- THE GORILLA IN THE ROOM (BeezodogsPlace)
- Pedestrian “Fear and Loathing” of Cyclists (BeezodogsPlace)
- Pointless Fear Mongering Is Just That, Pointless (BeezodogsPlace)
Sometimes I wonder how much of a “full deck” we cyclists are playing with. We seem sometimes to have decided that nothing short of “zero responsibility” in the dialogue between motorists and cyclists should be attributed to us. But most of us know better.
I place the blame squarely on this new crop of “Urban Cyclists” who rather than negotiate have taken an “in your face” approach towards the motoring world and the end result is not easy to contemplate.
One of the things that really irritates me about this new wave of “activists” is that they are as arrogant and pig-headed as the Tea Party whose mentality they share. You end up with articles like that appearing in a recent letter from People for Bikes. The problem that all cycling advocacy groups face is like the one faced by the late Dr. Martin Luther King, Jr. in that the “hot heads” cannot seem to understand the value of a non-violent approach.
It is a bit insulting to read the words of these current “hot heads” who are attempting to align themselves with the those who have been subjugated for a century or more. It does not work with me. I am an African-American. My family and millions of others like it were denied housing, workplace entry, equal schooling, property ownership and the right to marry whom we please. I cannot think of a single thing about cyclists today that even approaches any of this. In point of fact most of the cyclists who are part of the movement are the racial sons and daughters of the Klan Members who blew up a Sunday School room to make their point about not liking people of color.
Sadly the real problem is that people who drive cars are killing each other at a rate four perhaps five times that of cyclists. It is not a problem of cyclists being “targeted” by drivers so much as it is a society of people who whether behind a wheel or a set of handlebars are bound and determined that no one should “impede their forward progress“.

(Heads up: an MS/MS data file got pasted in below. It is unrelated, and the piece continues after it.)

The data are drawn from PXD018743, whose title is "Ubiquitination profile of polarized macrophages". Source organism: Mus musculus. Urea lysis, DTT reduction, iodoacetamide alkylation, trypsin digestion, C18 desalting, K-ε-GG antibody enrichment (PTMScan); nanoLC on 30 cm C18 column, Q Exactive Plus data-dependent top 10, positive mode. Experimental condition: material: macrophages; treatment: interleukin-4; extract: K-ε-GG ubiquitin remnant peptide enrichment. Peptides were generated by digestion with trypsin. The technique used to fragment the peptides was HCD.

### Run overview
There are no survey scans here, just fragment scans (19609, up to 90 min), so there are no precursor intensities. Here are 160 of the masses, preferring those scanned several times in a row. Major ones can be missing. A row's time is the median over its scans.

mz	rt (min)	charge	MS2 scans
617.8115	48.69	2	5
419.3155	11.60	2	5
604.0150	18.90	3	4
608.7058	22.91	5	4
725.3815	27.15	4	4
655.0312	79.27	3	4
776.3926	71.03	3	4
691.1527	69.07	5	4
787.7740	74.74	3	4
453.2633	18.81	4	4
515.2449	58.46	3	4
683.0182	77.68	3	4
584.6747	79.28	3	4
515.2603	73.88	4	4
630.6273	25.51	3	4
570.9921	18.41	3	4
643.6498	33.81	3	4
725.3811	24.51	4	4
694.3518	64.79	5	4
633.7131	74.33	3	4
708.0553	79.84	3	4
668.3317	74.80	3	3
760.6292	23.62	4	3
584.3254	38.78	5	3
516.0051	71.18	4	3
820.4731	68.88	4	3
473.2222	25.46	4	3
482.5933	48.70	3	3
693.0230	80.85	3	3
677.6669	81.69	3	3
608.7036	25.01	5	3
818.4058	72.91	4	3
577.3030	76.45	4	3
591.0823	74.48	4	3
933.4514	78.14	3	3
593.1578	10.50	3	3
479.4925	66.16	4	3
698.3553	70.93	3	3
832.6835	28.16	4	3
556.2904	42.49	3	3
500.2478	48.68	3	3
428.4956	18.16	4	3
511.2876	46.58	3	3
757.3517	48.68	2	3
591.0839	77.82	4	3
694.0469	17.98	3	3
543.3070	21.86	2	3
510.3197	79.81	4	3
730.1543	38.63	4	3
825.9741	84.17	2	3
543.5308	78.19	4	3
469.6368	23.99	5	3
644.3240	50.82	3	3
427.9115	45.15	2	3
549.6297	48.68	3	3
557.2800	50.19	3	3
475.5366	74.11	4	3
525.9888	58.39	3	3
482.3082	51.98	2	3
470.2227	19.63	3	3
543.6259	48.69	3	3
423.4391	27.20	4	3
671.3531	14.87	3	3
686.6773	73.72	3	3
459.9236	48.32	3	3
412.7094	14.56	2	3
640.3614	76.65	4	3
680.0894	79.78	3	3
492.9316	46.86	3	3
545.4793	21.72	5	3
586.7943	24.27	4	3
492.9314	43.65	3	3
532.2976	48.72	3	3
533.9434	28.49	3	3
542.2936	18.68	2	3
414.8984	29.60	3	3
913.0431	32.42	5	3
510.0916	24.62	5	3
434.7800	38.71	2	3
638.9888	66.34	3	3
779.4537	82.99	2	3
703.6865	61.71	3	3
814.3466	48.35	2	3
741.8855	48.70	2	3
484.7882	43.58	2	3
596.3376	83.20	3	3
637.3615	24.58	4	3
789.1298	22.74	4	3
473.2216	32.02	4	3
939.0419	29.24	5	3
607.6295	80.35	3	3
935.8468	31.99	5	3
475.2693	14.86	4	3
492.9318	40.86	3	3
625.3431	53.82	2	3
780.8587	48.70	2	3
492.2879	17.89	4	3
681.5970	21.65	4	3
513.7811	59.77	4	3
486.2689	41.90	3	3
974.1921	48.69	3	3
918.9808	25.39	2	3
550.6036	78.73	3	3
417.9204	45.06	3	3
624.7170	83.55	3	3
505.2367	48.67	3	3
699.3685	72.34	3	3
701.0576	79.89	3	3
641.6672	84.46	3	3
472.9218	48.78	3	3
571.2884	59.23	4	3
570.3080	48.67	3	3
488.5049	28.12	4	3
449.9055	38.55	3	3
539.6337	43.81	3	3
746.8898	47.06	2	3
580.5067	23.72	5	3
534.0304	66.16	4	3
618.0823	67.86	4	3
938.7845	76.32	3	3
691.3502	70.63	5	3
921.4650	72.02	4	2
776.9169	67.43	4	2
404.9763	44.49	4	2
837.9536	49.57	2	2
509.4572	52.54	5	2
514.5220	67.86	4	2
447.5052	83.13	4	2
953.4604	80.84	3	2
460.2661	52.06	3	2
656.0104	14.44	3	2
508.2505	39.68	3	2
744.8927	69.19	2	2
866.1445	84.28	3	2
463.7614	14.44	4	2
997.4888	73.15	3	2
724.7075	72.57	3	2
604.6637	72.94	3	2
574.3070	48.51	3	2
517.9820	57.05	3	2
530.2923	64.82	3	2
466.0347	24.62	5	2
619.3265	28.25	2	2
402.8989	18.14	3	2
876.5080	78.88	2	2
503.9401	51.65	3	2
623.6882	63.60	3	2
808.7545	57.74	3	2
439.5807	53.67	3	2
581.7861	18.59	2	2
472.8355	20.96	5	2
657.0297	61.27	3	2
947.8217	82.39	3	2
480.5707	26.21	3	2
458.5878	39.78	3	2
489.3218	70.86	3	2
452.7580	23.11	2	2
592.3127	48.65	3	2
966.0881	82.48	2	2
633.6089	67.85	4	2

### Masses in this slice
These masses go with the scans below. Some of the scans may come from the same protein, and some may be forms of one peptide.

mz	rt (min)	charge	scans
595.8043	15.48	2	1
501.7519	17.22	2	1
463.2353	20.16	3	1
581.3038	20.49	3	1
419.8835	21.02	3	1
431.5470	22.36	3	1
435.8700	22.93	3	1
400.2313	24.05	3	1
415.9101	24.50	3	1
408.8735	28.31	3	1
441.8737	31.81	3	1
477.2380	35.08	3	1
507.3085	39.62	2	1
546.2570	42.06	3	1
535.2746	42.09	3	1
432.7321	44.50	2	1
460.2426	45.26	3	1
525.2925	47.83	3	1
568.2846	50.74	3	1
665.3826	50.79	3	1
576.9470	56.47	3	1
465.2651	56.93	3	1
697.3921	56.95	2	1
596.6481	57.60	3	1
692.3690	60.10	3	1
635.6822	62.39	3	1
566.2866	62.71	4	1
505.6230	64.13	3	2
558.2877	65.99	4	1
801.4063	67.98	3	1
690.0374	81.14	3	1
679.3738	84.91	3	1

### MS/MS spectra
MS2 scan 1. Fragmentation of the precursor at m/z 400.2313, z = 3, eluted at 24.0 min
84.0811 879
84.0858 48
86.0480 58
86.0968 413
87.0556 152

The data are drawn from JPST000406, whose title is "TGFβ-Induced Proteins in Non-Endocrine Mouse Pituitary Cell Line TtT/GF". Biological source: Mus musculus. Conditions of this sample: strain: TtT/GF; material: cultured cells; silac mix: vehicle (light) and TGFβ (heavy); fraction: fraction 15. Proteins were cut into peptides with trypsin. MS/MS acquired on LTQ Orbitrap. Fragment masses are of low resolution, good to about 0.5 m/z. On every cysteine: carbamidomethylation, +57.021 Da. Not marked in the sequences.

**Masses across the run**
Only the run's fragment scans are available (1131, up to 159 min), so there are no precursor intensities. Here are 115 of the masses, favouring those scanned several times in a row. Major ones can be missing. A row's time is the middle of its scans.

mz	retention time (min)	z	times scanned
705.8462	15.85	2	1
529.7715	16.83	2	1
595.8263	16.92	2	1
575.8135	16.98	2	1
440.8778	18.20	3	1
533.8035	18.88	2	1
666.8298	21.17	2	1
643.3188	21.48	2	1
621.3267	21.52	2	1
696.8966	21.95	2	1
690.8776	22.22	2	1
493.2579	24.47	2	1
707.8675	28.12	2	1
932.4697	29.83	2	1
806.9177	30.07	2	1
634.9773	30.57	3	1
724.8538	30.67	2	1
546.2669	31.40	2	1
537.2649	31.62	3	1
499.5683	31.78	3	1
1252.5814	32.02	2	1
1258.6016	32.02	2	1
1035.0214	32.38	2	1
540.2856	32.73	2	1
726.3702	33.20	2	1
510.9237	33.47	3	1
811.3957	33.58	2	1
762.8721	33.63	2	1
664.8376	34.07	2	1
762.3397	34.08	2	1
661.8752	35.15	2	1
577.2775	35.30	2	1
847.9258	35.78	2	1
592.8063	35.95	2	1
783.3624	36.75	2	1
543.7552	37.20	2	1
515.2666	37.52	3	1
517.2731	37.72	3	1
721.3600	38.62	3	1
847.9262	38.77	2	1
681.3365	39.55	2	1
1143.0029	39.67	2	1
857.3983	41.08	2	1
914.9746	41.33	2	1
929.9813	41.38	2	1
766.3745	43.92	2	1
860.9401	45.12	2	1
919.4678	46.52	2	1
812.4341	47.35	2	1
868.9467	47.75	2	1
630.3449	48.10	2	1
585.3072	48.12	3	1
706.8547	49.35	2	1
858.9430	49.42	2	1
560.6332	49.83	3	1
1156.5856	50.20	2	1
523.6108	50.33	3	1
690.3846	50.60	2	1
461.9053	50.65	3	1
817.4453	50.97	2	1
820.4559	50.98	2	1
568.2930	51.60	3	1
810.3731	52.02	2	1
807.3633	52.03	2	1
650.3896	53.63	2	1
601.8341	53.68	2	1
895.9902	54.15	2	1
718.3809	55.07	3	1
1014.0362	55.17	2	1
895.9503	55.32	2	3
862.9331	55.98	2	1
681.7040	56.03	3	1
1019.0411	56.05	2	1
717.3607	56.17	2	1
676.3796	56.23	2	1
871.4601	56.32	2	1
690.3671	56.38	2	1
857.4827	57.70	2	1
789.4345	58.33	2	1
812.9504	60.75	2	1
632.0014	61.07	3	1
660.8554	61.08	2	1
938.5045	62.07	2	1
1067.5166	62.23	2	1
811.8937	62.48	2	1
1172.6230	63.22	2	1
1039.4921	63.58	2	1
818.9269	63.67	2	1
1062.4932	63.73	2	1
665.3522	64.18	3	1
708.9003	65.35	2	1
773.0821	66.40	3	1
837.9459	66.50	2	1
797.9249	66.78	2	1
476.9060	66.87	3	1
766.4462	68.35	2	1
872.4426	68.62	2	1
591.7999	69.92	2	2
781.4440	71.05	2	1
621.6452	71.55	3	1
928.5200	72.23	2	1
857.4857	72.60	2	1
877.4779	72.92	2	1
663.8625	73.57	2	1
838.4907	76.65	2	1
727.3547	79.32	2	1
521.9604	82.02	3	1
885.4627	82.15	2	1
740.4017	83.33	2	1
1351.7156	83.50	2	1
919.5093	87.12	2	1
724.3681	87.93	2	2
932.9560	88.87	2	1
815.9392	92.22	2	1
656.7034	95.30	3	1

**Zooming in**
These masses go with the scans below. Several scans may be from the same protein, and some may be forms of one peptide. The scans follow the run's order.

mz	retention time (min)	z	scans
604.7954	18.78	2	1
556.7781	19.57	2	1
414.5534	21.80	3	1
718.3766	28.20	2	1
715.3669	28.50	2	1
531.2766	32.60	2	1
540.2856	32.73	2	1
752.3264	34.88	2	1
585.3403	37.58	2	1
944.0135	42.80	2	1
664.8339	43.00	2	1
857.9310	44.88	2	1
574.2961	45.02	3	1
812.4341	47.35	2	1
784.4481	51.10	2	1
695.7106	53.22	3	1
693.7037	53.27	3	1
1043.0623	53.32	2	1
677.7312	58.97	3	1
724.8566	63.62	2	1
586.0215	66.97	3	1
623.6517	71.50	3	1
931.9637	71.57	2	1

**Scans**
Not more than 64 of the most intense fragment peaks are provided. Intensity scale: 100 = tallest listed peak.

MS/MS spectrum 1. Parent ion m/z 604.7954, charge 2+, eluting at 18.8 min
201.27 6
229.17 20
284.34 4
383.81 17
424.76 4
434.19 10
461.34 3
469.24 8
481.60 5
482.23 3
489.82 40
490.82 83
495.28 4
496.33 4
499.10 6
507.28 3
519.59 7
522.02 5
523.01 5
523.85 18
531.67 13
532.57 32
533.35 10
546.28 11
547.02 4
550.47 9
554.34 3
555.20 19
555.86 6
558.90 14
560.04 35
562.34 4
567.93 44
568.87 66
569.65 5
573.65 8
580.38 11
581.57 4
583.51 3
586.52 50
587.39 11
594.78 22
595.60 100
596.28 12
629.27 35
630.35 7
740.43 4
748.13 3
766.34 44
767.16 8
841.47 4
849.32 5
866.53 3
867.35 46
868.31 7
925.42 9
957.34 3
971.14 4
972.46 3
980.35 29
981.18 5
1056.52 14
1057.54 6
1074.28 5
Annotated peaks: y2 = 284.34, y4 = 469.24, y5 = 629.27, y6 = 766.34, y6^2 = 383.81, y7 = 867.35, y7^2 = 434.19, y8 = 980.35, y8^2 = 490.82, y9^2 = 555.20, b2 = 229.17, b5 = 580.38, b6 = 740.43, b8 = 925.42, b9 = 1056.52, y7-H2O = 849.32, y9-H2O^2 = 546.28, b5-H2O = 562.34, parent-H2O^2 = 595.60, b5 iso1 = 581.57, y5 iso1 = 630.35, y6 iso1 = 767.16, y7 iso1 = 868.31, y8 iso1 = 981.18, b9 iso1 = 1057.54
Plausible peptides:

We cyclists seem hell bent on justifying our sometimes outrageous behaviors on the perceived threat we receive from motorists. Oddly enough when I climb into my automobile and enter some of the rather busy streets and highways in our area I feel that same sense of dread. People are passing to close to my car and in fact doing so without signaling lane changes. So I get the notion that being on the bike is an even more harrowing experience.
But like those folks who marched in Selma fifty-odd years ago with water canons and dogs pulling at their clothing while billy clubs rained down on them it took every degree of integrity to not respond to violent behavior with more of the same. That was the lesson of the Civil Rights Movement that appears to be lost on those who are claiming to be its spiritual heirs in the Cycling Movement.
And while not in itself a violent act, the manifestos that have been appearing in print make it clear that cyclists are dangerously close to being their own worst enemies. They are willing to “give as good as they get” and justify their response by claiming to be as much a victim as women who are raped or brutalized by their spouses or significant others or those children raped by priests.
Gimme a break! I’ll let you know when you can open your eyes to true brutality and not a moment sooner. I stood over the casket of Emitt Till as a child myself. His mother was a member of the church to which my family belonged. To try and equate the fear you feel when riding in dense traffic with what that young man experienced in the final moments of his life is a travesty.
We Have To Become The Change We Seek
There has been a near total disregard of the deaths and injuries we have inflicted on pedestrians over the years. It was not until recently that I learned about some of the horrors of bicycle-pedestrian collisions. People on foot have both died from such injuries as well as sustained brain damage that left them vegetables.